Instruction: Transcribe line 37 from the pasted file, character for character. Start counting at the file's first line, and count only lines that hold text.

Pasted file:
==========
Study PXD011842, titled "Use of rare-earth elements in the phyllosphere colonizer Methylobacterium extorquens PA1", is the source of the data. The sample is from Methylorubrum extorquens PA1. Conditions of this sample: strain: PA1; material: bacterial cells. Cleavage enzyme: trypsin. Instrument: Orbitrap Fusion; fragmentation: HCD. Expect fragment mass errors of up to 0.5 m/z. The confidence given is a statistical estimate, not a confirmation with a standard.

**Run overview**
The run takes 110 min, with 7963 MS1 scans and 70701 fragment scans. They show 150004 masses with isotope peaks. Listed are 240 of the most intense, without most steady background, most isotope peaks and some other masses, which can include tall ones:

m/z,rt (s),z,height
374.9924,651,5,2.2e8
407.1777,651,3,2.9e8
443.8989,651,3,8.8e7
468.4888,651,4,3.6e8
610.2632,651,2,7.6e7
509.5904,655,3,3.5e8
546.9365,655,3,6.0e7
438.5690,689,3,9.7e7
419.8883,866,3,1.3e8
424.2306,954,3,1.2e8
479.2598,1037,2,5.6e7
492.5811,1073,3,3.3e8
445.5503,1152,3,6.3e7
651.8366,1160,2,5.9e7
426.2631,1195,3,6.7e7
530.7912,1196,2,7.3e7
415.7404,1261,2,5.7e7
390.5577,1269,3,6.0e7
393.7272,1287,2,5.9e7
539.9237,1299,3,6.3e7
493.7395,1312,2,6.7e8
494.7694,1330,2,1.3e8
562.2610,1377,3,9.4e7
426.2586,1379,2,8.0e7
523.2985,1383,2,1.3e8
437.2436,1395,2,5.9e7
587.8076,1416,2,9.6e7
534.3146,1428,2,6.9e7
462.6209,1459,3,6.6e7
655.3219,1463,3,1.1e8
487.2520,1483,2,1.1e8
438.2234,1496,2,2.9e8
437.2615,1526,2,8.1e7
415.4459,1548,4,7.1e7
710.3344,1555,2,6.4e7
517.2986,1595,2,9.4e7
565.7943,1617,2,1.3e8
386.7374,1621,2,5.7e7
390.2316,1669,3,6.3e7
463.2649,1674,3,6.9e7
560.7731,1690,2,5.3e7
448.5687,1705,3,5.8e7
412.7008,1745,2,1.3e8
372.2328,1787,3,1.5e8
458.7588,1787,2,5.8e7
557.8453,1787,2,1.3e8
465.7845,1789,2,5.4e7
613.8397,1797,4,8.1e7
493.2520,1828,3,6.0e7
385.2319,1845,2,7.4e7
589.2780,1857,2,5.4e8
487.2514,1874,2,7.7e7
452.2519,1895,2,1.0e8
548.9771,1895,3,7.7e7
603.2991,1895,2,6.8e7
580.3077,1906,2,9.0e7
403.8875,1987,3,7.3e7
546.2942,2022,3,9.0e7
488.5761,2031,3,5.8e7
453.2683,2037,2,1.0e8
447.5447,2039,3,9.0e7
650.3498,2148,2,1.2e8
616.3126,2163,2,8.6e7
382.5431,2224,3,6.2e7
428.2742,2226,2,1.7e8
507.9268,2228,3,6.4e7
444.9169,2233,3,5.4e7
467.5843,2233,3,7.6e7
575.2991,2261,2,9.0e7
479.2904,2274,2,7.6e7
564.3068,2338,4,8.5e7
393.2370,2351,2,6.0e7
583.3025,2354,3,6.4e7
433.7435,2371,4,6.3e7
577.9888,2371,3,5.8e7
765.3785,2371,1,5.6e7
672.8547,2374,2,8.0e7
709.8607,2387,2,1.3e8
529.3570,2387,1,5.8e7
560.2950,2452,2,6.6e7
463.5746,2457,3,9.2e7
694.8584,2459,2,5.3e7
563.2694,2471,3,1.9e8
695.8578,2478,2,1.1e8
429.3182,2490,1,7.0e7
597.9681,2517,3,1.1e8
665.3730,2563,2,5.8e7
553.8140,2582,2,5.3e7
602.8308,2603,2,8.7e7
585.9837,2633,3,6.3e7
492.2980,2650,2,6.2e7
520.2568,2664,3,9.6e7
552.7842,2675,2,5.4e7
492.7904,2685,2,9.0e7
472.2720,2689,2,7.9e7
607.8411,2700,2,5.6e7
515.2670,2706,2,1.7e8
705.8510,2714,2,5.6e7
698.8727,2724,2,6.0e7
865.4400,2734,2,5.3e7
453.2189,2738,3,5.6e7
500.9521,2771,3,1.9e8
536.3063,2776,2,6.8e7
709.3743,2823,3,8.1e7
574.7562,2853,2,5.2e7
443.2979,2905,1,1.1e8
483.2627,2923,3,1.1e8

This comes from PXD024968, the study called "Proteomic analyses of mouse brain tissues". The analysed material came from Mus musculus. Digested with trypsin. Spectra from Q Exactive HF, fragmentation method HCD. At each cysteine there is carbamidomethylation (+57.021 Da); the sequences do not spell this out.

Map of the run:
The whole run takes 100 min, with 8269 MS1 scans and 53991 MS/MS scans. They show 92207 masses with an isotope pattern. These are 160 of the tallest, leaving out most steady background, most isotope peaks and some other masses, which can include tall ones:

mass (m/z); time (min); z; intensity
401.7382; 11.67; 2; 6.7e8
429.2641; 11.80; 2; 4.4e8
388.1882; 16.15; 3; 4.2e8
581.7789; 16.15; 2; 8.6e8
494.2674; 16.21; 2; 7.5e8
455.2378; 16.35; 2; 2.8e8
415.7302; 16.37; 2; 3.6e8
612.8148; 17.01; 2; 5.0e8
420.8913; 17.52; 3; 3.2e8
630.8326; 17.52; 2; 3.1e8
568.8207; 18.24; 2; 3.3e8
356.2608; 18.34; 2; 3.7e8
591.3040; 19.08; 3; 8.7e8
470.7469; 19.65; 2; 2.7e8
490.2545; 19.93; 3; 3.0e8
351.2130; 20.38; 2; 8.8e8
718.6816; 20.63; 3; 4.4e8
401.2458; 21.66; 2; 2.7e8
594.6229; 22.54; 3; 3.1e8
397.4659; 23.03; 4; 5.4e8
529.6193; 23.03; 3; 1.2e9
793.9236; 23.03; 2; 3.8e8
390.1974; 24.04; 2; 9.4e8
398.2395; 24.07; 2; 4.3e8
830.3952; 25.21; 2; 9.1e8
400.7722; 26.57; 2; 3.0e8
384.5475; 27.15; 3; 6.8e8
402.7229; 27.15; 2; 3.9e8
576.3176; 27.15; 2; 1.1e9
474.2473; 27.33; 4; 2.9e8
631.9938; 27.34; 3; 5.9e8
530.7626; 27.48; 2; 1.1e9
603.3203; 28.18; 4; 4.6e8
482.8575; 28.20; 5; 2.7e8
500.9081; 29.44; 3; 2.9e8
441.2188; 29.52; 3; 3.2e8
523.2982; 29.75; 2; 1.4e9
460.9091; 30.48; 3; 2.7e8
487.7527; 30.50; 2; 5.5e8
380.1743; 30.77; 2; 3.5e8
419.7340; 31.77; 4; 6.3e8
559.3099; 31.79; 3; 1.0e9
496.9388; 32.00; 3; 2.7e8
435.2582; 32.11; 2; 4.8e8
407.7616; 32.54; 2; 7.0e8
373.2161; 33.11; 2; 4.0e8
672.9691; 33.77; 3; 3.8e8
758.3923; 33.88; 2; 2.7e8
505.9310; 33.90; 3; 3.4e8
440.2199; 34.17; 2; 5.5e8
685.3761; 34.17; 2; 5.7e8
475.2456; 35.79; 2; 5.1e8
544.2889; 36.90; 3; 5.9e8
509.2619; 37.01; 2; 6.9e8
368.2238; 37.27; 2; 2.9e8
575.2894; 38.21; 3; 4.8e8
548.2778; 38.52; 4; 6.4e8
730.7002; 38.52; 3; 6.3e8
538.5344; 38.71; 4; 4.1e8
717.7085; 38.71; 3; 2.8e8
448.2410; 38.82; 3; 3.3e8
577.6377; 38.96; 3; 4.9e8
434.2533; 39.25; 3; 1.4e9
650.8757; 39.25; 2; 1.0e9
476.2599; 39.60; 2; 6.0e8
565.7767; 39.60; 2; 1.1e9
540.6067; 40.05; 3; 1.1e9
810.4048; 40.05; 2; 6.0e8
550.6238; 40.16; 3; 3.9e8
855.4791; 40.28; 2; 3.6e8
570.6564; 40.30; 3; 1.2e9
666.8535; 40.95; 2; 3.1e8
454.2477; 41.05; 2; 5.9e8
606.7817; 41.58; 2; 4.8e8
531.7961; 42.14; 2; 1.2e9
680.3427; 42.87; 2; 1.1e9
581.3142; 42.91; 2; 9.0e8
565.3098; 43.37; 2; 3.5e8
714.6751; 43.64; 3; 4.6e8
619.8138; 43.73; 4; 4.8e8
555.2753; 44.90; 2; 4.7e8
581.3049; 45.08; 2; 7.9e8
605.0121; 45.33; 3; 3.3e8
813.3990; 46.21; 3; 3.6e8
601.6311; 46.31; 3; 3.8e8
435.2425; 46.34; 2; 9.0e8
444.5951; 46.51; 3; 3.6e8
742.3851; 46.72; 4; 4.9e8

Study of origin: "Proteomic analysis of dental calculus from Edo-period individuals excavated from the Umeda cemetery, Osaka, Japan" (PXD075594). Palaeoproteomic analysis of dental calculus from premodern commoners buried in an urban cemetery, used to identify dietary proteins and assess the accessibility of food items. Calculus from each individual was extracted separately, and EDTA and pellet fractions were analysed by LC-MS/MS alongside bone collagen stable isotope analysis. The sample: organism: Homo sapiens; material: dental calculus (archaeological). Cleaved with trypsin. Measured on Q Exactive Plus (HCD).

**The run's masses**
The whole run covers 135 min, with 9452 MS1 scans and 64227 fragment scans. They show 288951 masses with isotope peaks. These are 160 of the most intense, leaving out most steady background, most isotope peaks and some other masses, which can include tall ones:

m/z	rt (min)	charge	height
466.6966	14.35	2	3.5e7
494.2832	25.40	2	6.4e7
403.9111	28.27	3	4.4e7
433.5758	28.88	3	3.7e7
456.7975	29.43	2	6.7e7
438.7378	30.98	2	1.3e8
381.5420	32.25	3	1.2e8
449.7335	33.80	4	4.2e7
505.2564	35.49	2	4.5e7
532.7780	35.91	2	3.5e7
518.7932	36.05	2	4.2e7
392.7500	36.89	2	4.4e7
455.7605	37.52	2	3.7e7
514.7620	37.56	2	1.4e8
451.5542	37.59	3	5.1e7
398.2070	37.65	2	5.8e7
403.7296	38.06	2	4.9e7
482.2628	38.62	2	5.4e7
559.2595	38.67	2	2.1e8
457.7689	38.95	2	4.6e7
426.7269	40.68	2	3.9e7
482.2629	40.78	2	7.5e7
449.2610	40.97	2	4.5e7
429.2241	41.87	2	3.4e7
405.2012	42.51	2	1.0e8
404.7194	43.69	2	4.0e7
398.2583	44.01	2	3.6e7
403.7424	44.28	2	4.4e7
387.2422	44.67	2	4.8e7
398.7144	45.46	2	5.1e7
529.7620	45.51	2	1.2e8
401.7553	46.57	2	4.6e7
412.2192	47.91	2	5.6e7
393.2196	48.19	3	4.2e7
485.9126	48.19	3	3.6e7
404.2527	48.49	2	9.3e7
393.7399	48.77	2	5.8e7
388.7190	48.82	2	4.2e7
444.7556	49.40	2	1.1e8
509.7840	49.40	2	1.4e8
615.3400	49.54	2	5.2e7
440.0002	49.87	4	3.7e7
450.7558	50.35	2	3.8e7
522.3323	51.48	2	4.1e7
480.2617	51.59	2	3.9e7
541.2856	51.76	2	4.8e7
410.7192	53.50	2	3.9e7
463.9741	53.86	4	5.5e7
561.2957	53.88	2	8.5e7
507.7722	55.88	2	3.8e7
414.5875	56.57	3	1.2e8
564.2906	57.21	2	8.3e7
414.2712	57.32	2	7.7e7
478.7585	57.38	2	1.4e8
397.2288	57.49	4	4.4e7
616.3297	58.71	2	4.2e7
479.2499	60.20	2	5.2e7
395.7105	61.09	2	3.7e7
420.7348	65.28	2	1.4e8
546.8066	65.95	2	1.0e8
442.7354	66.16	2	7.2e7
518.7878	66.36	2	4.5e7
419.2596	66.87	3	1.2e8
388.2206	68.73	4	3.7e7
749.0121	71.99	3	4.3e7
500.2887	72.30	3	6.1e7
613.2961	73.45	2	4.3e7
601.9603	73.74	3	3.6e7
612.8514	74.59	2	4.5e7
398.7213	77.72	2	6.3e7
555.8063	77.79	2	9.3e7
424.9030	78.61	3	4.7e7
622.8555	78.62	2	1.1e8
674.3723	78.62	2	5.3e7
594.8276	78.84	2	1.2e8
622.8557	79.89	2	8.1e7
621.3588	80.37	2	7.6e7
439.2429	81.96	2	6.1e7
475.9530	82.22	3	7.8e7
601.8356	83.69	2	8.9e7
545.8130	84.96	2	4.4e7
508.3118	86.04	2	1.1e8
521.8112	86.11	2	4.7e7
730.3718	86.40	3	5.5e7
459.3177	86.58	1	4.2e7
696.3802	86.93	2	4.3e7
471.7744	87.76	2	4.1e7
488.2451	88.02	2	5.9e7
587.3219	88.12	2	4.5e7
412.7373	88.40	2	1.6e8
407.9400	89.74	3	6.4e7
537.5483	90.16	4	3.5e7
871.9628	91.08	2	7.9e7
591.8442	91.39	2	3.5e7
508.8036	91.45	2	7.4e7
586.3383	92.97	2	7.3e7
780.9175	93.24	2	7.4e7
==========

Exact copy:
437.2615,1526,2,8.1e7